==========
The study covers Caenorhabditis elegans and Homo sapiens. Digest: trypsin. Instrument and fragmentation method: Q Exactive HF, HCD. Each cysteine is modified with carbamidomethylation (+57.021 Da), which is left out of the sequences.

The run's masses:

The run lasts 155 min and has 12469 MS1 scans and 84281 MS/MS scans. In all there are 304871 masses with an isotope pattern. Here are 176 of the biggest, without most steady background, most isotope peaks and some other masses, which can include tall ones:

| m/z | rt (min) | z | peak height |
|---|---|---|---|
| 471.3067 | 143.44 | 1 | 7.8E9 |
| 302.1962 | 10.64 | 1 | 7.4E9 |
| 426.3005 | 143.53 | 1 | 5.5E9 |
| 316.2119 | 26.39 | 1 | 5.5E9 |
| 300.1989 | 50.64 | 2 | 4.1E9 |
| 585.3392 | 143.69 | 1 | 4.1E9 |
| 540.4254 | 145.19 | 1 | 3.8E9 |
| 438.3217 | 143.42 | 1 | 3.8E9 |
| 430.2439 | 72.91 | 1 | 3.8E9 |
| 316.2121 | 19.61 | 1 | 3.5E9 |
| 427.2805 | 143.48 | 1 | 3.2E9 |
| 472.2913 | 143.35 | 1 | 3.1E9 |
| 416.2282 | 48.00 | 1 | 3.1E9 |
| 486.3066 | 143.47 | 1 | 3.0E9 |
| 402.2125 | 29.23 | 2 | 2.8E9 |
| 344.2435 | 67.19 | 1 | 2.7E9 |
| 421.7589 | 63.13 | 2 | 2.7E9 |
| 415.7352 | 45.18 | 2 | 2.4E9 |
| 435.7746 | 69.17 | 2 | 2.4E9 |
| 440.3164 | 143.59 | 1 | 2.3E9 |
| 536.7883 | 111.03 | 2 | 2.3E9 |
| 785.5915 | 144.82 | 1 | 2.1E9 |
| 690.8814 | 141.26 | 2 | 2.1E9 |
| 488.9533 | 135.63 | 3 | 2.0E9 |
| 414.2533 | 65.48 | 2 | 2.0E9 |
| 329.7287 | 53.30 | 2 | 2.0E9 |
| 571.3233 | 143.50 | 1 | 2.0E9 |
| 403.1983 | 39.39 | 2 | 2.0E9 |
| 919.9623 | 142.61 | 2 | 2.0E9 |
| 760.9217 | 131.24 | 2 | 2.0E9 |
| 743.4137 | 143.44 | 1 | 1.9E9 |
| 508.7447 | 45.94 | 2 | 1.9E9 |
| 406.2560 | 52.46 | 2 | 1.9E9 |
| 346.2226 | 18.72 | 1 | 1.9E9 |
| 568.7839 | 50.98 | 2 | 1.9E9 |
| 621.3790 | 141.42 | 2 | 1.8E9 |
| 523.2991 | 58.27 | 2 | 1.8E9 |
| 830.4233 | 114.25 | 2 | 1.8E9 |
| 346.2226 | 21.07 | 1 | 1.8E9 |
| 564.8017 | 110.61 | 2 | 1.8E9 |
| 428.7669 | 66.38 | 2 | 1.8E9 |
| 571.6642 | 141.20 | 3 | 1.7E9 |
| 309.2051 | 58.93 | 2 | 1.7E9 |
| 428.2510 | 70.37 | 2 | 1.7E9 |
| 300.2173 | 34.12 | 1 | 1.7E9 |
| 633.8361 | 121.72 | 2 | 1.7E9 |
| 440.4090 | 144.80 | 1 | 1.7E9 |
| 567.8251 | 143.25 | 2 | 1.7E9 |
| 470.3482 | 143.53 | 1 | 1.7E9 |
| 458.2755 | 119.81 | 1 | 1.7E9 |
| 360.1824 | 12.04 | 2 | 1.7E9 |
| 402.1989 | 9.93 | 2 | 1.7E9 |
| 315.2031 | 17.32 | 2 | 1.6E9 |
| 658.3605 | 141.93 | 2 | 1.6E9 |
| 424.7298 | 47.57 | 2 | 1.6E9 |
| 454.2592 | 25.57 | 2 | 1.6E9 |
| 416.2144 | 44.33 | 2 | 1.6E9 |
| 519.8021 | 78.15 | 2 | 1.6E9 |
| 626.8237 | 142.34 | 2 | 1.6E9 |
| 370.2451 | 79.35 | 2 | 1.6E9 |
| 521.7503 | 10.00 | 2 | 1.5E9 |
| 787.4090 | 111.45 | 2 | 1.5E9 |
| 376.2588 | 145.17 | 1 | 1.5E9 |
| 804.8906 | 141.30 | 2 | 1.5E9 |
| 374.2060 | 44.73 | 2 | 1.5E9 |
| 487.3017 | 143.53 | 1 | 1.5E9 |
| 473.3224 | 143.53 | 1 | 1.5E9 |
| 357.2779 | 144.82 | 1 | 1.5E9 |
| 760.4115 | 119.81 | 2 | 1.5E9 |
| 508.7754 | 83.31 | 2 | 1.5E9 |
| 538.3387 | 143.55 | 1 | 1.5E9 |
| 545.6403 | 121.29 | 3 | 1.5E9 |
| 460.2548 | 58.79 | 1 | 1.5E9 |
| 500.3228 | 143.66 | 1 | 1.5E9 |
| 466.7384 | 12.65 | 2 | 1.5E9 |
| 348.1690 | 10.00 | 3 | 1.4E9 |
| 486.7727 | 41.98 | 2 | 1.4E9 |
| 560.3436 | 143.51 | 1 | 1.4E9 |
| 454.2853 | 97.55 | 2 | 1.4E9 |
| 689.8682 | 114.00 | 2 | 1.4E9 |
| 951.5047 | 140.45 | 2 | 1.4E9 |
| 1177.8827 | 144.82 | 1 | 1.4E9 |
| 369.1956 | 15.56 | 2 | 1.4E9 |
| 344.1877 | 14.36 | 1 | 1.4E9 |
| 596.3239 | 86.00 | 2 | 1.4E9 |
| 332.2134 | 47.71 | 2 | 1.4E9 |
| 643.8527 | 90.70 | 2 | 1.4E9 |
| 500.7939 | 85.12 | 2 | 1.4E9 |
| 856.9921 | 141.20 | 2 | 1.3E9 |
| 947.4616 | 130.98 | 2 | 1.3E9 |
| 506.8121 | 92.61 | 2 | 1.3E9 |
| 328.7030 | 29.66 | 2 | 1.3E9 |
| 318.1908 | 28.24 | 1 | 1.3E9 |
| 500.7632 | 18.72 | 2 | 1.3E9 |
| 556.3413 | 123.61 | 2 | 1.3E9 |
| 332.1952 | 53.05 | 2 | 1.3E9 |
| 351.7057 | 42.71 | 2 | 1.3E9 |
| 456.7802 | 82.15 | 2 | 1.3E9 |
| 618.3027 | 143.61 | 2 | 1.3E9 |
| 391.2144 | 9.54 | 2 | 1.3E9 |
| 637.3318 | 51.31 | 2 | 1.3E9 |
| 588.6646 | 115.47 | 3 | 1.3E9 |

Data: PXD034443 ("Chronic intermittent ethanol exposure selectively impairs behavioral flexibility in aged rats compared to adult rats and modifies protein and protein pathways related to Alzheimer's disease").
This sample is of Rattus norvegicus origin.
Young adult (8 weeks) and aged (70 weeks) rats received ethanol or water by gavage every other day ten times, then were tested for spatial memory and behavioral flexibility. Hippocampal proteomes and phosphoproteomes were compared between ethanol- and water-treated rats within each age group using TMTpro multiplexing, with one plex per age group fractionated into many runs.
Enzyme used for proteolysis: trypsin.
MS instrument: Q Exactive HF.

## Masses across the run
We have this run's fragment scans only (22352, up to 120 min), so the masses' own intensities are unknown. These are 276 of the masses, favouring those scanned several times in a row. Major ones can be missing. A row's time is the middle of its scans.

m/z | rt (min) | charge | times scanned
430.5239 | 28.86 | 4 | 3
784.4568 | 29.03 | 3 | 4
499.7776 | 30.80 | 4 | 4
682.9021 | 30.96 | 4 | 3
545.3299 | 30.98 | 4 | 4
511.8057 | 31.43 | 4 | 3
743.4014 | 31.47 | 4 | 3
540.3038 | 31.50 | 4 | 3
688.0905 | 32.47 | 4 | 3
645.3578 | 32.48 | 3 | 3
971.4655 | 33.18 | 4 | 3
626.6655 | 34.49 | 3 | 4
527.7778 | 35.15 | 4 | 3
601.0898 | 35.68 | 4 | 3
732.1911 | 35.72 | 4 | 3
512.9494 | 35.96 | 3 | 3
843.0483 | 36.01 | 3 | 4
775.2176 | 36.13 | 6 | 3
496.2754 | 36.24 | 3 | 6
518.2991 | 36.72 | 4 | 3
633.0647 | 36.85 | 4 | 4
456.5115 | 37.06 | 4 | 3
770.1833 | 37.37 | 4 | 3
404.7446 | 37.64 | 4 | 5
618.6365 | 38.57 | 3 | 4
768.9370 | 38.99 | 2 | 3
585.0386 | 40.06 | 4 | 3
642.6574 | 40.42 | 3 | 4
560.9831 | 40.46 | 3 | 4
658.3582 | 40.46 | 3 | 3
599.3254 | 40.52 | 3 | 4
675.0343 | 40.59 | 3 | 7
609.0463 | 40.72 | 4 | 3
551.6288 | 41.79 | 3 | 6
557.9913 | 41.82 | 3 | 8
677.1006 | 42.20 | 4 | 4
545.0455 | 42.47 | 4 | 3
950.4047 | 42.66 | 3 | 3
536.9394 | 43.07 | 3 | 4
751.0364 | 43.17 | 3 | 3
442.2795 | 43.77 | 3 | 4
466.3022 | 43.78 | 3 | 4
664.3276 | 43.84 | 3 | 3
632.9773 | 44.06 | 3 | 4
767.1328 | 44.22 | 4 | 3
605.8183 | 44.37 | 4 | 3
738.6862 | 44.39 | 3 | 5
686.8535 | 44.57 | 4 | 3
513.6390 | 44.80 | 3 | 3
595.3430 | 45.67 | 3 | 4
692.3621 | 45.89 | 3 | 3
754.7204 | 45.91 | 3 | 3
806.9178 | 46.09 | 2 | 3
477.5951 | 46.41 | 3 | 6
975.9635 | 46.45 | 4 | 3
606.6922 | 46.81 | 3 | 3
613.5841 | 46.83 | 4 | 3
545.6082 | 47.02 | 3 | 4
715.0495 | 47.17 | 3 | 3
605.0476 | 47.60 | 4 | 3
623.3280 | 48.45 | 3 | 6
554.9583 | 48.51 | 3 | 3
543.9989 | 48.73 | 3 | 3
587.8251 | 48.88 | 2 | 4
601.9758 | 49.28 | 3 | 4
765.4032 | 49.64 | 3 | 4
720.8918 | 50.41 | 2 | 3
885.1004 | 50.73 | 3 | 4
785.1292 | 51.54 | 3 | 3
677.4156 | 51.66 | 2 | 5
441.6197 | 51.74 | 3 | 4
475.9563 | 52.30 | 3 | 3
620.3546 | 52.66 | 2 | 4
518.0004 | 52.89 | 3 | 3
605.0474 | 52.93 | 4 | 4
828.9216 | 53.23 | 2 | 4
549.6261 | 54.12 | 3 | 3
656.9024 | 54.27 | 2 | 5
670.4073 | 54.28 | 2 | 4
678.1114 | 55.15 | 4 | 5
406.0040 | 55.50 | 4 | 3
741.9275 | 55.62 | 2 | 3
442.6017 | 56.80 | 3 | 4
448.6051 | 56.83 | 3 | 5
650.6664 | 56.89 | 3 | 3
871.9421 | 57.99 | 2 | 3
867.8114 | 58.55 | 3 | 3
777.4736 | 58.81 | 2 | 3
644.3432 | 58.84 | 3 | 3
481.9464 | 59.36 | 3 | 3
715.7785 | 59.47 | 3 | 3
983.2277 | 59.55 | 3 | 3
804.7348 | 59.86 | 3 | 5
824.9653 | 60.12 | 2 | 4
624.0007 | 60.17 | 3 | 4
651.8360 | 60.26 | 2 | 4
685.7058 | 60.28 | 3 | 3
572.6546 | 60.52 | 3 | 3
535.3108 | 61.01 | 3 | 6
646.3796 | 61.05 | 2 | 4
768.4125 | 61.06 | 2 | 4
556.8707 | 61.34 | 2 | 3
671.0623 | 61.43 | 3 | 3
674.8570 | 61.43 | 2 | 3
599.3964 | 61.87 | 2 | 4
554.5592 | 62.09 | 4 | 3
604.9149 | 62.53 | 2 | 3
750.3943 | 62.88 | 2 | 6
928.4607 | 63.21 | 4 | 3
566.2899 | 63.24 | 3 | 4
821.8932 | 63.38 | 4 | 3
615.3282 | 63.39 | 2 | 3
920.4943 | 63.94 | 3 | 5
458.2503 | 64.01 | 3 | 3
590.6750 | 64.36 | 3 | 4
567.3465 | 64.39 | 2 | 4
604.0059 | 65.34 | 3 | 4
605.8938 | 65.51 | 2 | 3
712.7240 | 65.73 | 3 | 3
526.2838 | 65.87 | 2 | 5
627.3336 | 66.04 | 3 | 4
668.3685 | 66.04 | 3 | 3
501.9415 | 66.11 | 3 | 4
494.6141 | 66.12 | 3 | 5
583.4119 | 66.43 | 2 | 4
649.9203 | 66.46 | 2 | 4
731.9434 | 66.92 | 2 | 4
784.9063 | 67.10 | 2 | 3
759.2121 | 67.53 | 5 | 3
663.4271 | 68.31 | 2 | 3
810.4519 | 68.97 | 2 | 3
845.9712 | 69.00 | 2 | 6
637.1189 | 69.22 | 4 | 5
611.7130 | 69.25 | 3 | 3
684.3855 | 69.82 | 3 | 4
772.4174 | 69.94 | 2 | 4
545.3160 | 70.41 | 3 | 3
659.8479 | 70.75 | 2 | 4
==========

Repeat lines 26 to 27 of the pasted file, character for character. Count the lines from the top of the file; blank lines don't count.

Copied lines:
| 536.7883 | 111.03 | 2 | 2.3E9 |
| 785.5915 | 144.82 | 1 | 2.1E9 |